The critical labours of Tom Paulin have always invested themselves in the orality of poetry, the poem as speech-act and as a matter of soundings. As his 'Sentence Sound', from The Wind Dog, confirms:
here poems are often put together
out of fricatives labials and peachy vowels
here prose is stretched or polished
so it doesn't try imitate
the clearness of that blank windowpane
In the centre-piece of that collection, Paulin, in his patented sidelong wry-mouthed manner, edges towards an enunciation of the aesthetic:
walking the plank
we turn the bridge into a thunderbox
blocks of dead sound
drop bock bock bock
into the air
as though something formal and dreadful
is both happening and about to happen
on this wooden platform
sound is always ahead of itself
at least sound that has an echo
and a living skin of air
so sound is both Being and Becoming...
Paulin's reading is alive to the acoustic nuances of poetic language. It adapts, with an almost miraculous elasticity, to the essence of experience. It shucks off the sclerotic stiffening of print, of Standard English; not to mention that of the iambic pentameter. And, by implication, it raises the banner for certain forms of political dissidence, existing beyond the pale of State surveillance. Paulin's fascination with the unassuming subversions of, say, Emily Dickinson or Christina Rossetti is of a piece with such a coded radical politics. He scrutinises poetry for the aural vestiges of dissent, hinted at in a line break or smuggled in the priest's hole of a caesura. 'Being and Becoming' precisely figures as a process resistant to political subornation – one too slippery and intangible, like a blob of mercury, for the State to lay its hands on. If poetry 'rides on its own melting' (in Robert Frost's phrase, one greatly suggestive to Paulin), it cannot petrify into propaganda or langue de bois.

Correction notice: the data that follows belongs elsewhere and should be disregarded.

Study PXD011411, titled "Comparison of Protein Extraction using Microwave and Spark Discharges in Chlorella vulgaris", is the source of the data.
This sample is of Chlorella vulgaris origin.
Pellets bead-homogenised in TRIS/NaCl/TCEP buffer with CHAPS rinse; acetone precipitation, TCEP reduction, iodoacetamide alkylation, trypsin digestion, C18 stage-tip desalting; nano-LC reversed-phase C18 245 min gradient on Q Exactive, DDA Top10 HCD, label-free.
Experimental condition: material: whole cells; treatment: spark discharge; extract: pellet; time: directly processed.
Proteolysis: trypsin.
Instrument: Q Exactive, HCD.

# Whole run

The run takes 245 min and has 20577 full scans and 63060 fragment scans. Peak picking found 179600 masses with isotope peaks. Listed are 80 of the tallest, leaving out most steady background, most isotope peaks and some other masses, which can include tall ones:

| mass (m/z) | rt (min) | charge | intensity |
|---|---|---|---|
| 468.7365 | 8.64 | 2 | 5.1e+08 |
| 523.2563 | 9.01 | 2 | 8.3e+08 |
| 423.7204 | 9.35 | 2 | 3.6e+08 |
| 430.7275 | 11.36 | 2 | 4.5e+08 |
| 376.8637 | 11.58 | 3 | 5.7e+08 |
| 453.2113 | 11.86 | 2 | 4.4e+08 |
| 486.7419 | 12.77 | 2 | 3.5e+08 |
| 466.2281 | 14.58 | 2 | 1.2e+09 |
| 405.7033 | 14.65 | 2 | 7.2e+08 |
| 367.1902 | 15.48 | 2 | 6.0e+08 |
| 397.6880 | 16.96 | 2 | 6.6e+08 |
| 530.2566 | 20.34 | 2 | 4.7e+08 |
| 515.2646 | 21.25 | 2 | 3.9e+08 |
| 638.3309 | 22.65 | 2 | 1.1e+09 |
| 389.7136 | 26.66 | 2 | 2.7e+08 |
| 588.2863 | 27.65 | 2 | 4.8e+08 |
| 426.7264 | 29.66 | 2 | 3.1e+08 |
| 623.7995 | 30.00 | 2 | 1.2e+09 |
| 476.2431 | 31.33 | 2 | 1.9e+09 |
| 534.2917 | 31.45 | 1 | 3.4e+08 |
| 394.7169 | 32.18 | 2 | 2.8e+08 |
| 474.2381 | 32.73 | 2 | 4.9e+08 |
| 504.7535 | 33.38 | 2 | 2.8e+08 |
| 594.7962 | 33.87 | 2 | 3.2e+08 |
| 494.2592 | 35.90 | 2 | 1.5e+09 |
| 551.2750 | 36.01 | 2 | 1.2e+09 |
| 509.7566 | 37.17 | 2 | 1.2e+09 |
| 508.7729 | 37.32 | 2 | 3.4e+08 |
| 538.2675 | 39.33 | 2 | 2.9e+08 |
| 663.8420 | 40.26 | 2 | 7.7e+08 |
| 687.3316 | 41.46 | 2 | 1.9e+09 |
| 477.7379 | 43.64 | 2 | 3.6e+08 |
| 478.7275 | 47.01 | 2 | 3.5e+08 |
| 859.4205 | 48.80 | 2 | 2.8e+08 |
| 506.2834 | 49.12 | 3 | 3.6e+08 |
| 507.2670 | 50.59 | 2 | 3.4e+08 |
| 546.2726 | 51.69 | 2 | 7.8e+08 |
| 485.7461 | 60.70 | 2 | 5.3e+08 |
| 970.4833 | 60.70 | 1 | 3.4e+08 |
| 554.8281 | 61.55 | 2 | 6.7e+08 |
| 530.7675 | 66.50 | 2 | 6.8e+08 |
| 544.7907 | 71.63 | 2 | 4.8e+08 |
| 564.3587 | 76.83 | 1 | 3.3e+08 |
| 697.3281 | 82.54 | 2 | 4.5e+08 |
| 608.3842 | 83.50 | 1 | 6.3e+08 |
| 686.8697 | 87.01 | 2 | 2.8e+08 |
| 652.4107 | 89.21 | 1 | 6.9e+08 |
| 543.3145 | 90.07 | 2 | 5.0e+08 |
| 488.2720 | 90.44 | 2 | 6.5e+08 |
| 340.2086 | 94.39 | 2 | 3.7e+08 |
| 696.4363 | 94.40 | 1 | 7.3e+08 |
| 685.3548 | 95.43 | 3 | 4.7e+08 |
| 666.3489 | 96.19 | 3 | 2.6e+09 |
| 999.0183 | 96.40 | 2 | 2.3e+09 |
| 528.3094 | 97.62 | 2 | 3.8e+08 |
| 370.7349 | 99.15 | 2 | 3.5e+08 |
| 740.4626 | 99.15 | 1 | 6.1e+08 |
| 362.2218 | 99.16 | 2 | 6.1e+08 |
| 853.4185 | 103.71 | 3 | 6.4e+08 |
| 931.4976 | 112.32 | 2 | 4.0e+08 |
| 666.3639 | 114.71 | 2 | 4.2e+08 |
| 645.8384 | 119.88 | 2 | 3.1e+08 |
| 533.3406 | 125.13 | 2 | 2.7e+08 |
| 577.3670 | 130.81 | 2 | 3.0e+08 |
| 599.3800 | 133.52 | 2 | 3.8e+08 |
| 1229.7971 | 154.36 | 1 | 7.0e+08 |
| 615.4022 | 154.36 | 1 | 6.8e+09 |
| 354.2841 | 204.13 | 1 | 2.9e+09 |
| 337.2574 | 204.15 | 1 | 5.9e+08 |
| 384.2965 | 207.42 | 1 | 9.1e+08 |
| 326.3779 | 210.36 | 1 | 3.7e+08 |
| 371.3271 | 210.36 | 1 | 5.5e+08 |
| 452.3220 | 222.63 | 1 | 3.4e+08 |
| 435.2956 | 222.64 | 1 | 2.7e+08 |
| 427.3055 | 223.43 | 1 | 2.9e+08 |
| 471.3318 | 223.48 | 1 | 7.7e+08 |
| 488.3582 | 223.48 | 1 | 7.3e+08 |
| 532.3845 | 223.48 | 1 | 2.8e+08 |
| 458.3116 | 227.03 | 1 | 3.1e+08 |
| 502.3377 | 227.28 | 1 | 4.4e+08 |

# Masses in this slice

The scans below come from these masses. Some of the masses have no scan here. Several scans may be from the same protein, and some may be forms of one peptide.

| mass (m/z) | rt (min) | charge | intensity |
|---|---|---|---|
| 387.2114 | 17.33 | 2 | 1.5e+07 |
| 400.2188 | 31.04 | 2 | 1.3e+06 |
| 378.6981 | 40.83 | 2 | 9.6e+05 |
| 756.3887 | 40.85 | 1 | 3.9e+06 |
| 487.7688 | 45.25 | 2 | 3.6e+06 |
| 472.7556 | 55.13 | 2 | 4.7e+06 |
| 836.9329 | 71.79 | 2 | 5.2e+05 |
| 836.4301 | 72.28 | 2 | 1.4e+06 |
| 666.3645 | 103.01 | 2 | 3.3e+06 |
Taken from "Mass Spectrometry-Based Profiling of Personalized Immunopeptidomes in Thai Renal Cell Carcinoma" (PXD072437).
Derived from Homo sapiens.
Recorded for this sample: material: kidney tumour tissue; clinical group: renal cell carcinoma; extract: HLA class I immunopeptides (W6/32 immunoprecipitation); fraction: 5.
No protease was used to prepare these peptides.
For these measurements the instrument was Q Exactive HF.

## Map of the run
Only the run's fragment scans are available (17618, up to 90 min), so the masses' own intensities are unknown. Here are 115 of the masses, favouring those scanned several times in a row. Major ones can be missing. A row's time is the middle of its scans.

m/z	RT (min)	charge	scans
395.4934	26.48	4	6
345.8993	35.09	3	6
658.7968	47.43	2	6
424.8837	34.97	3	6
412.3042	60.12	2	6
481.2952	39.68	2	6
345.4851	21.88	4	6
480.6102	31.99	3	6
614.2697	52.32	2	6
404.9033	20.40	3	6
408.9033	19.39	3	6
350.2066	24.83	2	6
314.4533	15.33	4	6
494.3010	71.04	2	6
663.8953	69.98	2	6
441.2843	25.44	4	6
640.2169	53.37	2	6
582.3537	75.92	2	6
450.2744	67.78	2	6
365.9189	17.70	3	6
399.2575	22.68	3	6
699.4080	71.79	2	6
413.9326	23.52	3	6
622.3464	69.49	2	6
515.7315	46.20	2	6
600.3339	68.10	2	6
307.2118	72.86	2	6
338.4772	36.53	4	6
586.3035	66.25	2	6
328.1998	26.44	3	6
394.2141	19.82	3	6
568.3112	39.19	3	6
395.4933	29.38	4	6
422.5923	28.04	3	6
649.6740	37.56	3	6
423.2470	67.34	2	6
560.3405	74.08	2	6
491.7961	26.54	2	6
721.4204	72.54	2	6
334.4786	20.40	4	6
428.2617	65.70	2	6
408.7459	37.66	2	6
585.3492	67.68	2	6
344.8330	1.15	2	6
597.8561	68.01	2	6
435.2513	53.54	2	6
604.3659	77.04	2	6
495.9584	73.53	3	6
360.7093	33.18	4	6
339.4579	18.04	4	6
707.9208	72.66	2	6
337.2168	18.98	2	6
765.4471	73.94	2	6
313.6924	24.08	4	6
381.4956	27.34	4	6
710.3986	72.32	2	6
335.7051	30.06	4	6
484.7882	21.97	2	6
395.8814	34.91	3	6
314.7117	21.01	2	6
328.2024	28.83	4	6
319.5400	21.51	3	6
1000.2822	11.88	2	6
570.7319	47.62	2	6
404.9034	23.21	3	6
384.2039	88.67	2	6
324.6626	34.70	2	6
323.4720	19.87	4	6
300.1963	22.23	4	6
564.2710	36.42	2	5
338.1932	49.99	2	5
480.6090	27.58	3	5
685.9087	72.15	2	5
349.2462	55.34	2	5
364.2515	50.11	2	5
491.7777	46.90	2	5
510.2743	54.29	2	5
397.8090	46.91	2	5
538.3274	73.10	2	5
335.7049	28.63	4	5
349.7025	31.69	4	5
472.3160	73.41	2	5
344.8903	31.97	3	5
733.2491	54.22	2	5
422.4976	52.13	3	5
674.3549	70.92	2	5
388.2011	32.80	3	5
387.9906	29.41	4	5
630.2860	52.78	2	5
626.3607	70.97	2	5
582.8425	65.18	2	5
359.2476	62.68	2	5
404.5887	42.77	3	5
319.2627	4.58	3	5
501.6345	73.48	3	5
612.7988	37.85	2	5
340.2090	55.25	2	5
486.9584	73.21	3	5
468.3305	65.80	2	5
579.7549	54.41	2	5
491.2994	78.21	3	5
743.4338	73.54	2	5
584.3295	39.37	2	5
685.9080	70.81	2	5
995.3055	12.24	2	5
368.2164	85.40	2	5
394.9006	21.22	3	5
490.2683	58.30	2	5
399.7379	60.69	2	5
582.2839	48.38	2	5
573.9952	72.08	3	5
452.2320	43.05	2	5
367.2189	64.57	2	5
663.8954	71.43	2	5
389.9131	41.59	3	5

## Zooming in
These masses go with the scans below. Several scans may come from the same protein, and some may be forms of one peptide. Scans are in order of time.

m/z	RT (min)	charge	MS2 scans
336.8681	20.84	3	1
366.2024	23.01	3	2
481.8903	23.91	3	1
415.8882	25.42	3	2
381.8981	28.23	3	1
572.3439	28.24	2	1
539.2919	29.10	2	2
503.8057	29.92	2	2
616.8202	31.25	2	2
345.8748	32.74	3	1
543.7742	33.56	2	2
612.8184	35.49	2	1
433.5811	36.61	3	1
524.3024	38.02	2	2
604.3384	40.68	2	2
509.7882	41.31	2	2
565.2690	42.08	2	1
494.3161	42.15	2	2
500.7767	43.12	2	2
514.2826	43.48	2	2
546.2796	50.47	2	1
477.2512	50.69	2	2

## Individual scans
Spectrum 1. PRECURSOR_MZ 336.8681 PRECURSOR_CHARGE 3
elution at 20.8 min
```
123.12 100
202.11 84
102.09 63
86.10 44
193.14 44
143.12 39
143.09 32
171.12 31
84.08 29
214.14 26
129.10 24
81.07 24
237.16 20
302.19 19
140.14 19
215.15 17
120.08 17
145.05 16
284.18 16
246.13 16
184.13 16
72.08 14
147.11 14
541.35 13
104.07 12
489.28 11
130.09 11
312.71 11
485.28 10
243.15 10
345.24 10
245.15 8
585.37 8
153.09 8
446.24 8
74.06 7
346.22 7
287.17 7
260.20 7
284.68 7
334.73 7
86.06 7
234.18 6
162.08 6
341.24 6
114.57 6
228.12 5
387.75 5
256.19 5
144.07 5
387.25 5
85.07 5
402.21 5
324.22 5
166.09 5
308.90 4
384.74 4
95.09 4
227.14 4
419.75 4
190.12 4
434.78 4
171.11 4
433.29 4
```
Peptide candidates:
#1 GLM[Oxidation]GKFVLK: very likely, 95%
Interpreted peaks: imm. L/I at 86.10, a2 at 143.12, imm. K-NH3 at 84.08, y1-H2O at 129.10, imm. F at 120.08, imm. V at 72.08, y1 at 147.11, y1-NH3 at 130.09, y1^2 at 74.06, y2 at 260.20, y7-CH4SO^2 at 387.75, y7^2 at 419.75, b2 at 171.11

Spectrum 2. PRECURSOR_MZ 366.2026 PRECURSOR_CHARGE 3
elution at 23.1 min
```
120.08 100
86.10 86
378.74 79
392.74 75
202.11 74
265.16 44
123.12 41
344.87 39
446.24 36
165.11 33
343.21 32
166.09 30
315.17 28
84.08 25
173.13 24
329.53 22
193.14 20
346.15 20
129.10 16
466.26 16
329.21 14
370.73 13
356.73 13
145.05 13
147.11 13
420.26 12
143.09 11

Paulin distrusts elegance and polish, favours gaucherie - “..the sentences gawky or a tad misshapen – spelt wrong or babu even...” - and the veering self-corrections of improvised speech. It streaks into our consciousness as a jazz free-form, airily untouched by the taint of public discourse, yet instinct with socio-historical forces nonetheless. Paulin's criticism takes the historicity of a poem as a given. He can unpack a modest lyric until it yields up a bounty of meaning local to its composition. "It is the acoustic adhesiveness of words and patterns of sound that fascinates me..."
From his essay collection Minotaur onwards, Paulin has assembled his own counter-canon, poets to whose work he has continually returned: Milton, Marvell, Clare, Dickinson, Rossetti, Hopkins, Bishop, inter alia. Each of these poets represents an attempt to work outside the mainstream of literary convention. Each, in their way, hymns a Non serviam through their poetry, rejecting the fixed, the lapidary, the orthodox. Paulin sees a kind of redemptive hope in their nonconformist Protestantism And detects the promise of the foundation of what Les Murray calls a 'vernacular republic' in their poetic example.
The 'critical donnée', Paulin explains in the introduction to his collection Crusoe's Secret, “..is less a piece of obscure knowledge than finding something hidden in the daylight, but that process is picky, sometimes obsessive, a matter of trusting hunches and intuitions, and weighing particular words that for reasons that aren't immediately apparent seem to stick.” A critical reading by Paulin of a poem can be an exhilarating business, as when he somehow manages to divine from a seemingly innocuous concordance of sounds a whole system of allusion. Poetry is a whispering gallery, even the briefest lyric utterance opening out to the full amplitude of history at the touch of Paulin's insistent interpretative sensibility.